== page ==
Edge of Extinction
This evaluation reports on the species found in Canada that are at the highest risk of global extinction.
species in Canada that are assessed as Critically Imperilled by NatureServe or Critically Endangered on the IUCN Red List of Threatened Species
Successful conservation actions have prevented the extinction of species including Whooping Crane and Vancouver Island Marmot
The number of edge of extinction species in Canada has increased by
Why does the edge of extinction matter?
- Canada has 187 species assessed as Critically Imperilled by NatureServe or Critically Endangered on the IUCN Red List of Threatened Species. These species are especially vulnerable to extinction, particularly in the absence of effective conservation actions.
- BC, Quebec, Ontario, Alberta, and Nova Scotia have the greatest number of edge of extinction species in Canada, but these species occur in every province and territory.
- The number of edge of extinction species in Canada has increased by 40% since 2022. This significant increase from last year is a result of new species assessments (e.g., several lichens) and increasing risk (e.g., several Lake Sturgeon populations).
- Conservation actions have prevented the extinction of several species including Whooping Crane and Vancouver Island Marmot.
- Less than one-third of these species have been assessed by COSEWIC and are legally designated as at risk in Canada under the federal Species at Risk Act.
- Half of these species are endemic to Canada and not found anywhere else in the world.
- Species that have small ranges will often trigger Key Biodiversity Areas and will benefit from habitat conservation and stewardship. Species that are widespread and rapidly declining will require limiting cumulative impacts of multiple threats, including habitat loss, overexploitation, invasive species, pollution, and climate change.
Calls to action
Addressing the biodiversity crisis in Canada will require transformative change. See our backgrounder on transformative change for more information. Specific actions for the conservation of edge of extinction species include:
Federal, provincial, territorial & Indigenous governments
- Establish and effectively manage protected and conserved areas to protect the habitat for edge of extinction species, particularly those with small ranges.
- Invest in actions to accelerate the identification and stewardship of Key Biodiversity Areas across Canada.
- Prioritize edge of extinction species for assessments and listing under the Species at Risk Act and provincial/ territorial species at risk legislation. Include these species in federal environmental assessments so they get extra attention before it’s too late.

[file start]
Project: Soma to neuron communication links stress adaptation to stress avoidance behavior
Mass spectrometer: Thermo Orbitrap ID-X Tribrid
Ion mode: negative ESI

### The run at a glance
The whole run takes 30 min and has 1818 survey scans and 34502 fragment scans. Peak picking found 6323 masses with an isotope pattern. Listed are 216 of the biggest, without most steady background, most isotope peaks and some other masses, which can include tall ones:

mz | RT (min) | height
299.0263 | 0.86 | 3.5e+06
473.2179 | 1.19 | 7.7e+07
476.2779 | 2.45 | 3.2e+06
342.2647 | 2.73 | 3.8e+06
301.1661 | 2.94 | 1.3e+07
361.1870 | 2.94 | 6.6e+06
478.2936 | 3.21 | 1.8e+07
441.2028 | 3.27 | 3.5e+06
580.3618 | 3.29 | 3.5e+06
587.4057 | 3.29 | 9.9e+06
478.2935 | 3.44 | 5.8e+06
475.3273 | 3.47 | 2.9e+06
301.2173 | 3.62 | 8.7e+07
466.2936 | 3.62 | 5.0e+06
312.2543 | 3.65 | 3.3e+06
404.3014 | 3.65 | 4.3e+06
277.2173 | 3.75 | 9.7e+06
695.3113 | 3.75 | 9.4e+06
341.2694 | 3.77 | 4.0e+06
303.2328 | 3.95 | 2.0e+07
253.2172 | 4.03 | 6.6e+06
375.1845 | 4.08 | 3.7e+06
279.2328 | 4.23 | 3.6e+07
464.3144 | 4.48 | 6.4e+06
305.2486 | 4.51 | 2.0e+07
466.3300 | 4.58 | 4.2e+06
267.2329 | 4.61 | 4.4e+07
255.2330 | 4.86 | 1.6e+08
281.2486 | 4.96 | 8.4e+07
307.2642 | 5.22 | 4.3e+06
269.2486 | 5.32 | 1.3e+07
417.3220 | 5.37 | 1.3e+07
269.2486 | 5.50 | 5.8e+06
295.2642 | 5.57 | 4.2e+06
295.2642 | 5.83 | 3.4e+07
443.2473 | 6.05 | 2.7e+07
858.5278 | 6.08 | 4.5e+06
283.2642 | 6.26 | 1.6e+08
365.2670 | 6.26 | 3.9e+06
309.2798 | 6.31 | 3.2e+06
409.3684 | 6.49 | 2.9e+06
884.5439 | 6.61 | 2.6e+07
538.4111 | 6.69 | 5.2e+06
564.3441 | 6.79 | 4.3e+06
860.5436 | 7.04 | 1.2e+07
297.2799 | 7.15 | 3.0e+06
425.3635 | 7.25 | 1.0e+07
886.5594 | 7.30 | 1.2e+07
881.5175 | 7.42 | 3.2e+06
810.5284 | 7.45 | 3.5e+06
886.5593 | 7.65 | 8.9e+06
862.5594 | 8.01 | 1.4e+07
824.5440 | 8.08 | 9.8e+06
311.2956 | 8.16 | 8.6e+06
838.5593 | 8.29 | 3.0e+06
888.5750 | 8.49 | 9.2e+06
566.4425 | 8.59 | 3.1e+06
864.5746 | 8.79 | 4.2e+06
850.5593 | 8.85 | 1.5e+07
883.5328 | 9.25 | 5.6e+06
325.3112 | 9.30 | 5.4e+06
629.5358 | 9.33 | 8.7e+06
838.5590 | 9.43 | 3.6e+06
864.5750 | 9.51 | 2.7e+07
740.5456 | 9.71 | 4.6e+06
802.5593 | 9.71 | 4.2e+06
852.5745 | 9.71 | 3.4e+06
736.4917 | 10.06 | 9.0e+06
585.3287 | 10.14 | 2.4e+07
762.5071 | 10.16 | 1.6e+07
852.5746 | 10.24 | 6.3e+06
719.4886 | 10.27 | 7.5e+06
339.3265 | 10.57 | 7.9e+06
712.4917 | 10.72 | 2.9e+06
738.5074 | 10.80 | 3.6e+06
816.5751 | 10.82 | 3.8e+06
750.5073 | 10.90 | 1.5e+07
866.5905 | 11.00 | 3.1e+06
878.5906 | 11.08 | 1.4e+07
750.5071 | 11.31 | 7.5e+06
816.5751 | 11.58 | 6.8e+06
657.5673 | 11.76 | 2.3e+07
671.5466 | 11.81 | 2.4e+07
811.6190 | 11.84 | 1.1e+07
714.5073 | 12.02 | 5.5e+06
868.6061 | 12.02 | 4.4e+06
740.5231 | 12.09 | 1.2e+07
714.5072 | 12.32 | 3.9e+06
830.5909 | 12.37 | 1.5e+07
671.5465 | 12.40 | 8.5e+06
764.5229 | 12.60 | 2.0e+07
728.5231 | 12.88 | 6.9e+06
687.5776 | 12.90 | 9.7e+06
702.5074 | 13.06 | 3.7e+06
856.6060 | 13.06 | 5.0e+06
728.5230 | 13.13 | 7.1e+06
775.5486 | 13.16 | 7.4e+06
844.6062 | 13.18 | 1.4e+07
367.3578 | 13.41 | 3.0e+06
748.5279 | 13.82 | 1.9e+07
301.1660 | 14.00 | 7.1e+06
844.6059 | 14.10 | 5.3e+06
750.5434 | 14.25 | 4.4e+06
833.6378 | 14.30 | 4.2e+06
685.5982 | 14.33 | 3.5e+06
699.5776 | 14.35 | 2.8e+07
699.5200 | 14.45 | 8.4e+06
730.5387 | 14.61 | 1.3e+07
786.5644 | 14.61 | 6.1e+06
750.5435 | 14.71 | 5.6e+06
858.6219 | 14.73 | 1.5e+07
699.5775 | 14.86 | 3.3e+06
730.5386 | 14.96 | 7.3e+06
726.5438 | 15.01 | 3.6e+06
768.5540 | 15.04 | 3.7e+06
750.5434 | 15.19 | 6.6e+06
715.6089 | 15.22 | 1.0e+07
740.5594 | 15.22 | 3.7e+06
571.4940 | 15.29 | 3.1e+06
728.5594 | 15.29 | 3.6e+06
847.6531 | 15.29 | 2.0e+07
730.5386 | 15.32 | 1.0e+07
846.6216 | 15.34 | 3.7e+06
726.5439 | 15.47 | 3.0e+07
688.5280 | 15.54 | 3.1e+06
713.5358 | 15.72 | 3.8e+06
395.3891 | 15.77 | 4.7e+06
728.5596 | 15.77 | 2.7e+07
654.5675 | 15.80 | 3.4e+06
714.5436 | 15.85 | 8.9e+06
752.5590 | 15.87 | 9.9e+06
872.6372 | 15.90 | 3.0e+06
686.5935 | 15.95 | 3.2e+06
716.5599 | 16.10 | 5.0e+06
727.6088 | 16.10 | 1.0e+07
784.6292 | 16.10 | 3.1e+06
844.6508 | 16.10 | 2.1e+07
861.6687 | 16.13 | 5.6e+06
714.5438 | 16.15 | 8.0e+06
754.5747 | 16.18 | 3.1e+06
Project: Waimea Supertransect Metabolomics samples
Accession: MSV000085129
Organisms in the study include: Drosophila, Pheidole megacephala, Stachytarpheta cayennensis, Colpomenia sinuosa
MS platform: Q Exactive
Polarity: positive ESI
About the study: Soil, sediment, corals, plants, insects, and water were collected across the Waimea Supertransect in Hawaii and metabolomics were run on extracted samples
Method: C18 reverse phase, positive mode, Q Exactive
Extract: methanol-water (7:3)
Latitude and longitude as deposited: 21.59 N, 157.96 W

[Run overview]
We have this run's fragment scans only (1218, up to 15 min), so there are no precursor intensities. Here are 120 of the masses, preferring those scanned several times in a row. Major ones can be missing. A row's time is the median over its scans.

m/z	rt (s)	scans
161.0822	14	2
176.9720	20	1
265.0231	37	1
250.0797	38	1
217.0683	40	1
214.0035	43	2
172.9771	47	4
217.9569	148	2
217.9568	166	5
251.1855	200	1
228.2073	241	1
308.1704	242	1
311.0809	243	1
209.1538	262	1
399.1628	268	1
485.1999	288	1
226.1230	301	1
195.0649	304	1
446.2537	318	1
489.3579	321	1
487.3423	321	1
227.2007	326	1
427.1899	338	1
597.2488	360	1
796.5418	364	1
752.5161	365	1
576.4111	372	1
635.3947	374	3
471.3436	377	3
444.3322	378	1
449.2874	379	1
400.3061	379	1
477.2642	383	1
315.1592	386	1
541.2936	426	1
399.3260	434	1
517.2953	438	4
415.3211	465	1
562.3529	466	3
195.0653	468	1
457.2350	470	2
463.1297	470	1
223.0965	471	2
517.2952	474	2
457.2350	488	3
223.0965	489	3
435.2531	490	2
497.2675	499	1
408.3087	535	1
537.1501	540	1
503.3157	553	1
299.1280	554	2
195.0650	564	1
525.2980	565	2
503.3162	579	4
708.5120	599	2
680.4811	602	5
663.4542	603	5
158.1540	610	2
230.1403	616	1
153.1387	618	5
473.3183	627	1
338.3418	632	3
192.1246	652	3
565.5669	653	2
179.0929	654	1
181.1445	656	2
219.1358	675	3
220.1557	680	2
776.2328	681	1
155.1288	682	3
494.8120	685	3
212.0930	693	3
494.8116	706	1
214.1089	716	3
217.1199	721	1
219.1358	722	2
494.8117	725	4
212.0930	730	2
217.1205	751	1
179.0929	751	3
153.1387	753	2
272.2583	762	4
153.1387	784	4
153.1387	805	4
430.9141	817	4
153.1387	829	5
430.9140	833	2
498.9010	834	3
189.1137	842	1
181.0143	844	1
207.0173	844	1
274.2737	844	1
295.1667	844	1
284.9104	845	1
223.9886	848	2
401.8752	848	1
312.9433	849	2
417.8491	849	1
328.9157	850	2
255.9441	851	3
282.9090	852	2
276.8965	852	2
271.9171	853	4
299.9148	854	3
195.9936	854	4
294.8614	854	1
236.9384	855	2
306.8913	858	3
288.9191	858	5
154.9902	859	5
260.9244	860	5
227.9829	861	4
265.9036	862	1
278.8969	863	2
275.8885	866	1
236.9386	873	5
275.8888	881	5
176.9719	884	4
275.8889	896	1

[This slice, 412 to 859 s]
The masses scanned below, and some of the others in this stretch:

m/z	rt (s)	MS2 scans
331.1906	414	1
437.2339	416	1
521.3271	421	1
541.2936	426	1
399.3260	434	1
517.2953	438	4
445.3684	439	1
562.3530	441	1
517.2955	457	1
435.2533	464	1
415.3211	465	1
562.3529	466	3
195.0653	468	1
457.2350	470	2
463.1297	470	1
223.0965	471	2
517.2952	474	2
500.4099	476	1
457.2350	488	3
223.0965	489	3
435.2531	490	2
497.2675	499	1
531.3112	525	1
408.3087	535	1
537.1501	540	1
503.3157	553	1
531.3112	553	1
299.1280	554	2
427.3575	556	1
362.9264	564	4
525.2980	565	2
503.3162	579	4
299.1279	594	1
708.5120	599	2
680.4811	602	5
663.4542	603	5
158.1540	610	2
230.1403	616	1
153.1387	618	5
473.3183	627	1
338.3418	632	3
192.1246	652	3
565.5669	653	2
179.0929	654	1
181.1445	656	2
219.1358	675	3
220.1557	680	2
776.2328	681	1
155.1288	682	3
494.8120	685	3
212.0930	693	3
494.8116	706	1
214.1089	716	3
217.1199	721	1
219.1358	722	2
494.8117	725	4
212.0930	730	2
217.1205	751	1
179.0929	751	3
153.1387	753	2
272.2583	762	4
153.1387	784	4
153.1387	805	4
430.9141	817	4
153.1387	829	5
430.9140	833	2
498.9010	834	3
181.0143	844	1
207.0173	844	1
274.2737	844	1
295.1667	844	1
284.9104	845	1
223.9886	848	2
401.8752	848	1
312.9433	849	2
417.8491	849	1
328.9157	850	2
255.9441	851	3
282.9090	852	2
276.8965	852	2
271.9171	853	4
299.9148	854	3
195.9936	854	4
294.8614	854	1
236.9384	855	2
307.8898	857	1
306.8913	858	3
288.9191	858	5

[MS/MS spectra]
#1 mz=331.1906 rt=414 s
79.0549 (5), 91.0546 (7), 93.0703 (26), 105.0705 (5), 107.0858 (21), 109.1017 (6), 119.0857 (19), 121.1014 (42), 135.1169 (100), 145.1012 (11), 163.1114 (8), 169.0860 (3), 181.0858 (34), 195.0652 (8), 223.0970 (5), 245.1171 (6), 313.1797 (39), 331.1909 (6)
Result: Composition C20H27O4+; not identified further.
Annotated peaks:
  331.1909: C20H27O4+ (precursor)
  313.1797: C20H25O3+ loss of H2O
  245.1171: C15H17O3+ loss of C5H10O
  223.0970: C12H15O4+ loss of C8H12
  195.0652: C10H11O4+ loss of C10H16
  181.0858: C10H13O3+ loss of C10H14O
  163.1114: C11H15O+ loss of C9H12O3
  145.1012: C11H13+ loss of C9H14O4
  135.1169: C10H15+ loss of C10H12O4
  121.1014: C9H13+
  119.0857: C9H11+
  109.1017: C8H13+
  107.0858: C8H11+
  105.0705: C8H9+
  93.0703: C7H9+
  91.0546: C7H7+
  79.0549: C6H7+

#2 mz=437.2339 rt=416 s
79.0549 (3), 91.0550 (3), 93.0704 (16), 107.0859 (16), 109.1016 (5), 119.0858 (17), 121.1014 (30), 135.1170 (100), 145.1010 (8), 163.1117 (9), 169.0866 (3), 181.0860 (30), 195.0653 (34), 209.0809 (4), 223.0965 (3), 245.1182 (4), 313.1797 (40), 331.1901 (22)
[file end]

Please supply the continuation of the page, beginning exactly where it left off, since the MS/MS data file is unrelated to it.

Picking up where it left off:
- Prepare and implement recovery and action plans for all edge of extinction species.
- Support Conservation Data Centres across Canada in surveying and ranking edge of extinction species to track and report on their status and trends.
- Bolster funding and programs aimed at preventing endangerment of species, and before cost-intensive actions are needed.
Local governments & communities
- Inventory and map edge of extinction and other globally threatened species based on best available information and prioritise their habitat in land use planning decisions.
- Leverage the uniqueness and importance of edge of extinction species to foster community pride and a sense of place and build support for conservation actions.
Civil societies, community organizations, universities, colleges & museums
- Target edge of extinction species for land protection and stewardship actions.
- Support and advocate for the designation of Key Biodiversity Areas that include edge of extinction species.
- Build awareness about the importance of conserving edge of extinction species in Canada and the local actions we can take to protect Earth’s biodiversity.
- Develop and implement recovery strategies for edge of extinction species that are not currently included in the federal Species at Risk Act or provincial/ territorial species at risk legislation.
Businesses & corporations
- Use the Key Biodiversity Areas registry and other resources to identify edge of extinction species that can be protected and stewarded by your business.
- Avoid projects that could impact these species and their habitat.
- “Adopt” edge of extinction species and fund communities and organizations that are protecting these species.
- Learn and talk about edge of extinction species that occur near your home.
- Support Key Biodiversity Areas (KBAs) or other conservation projects near you that help to highlight and conserve edge of extinction species. Volunteer as a KBA caretaker or create a caretaker group.
The species highlighted in this evaluation are among the one million species that are at risk of extinction in the coming decades.
Some edge of extinction species are critically endangered because their numbers are very low or they have a very small range, while others are critically endangered because they are rapidly declining.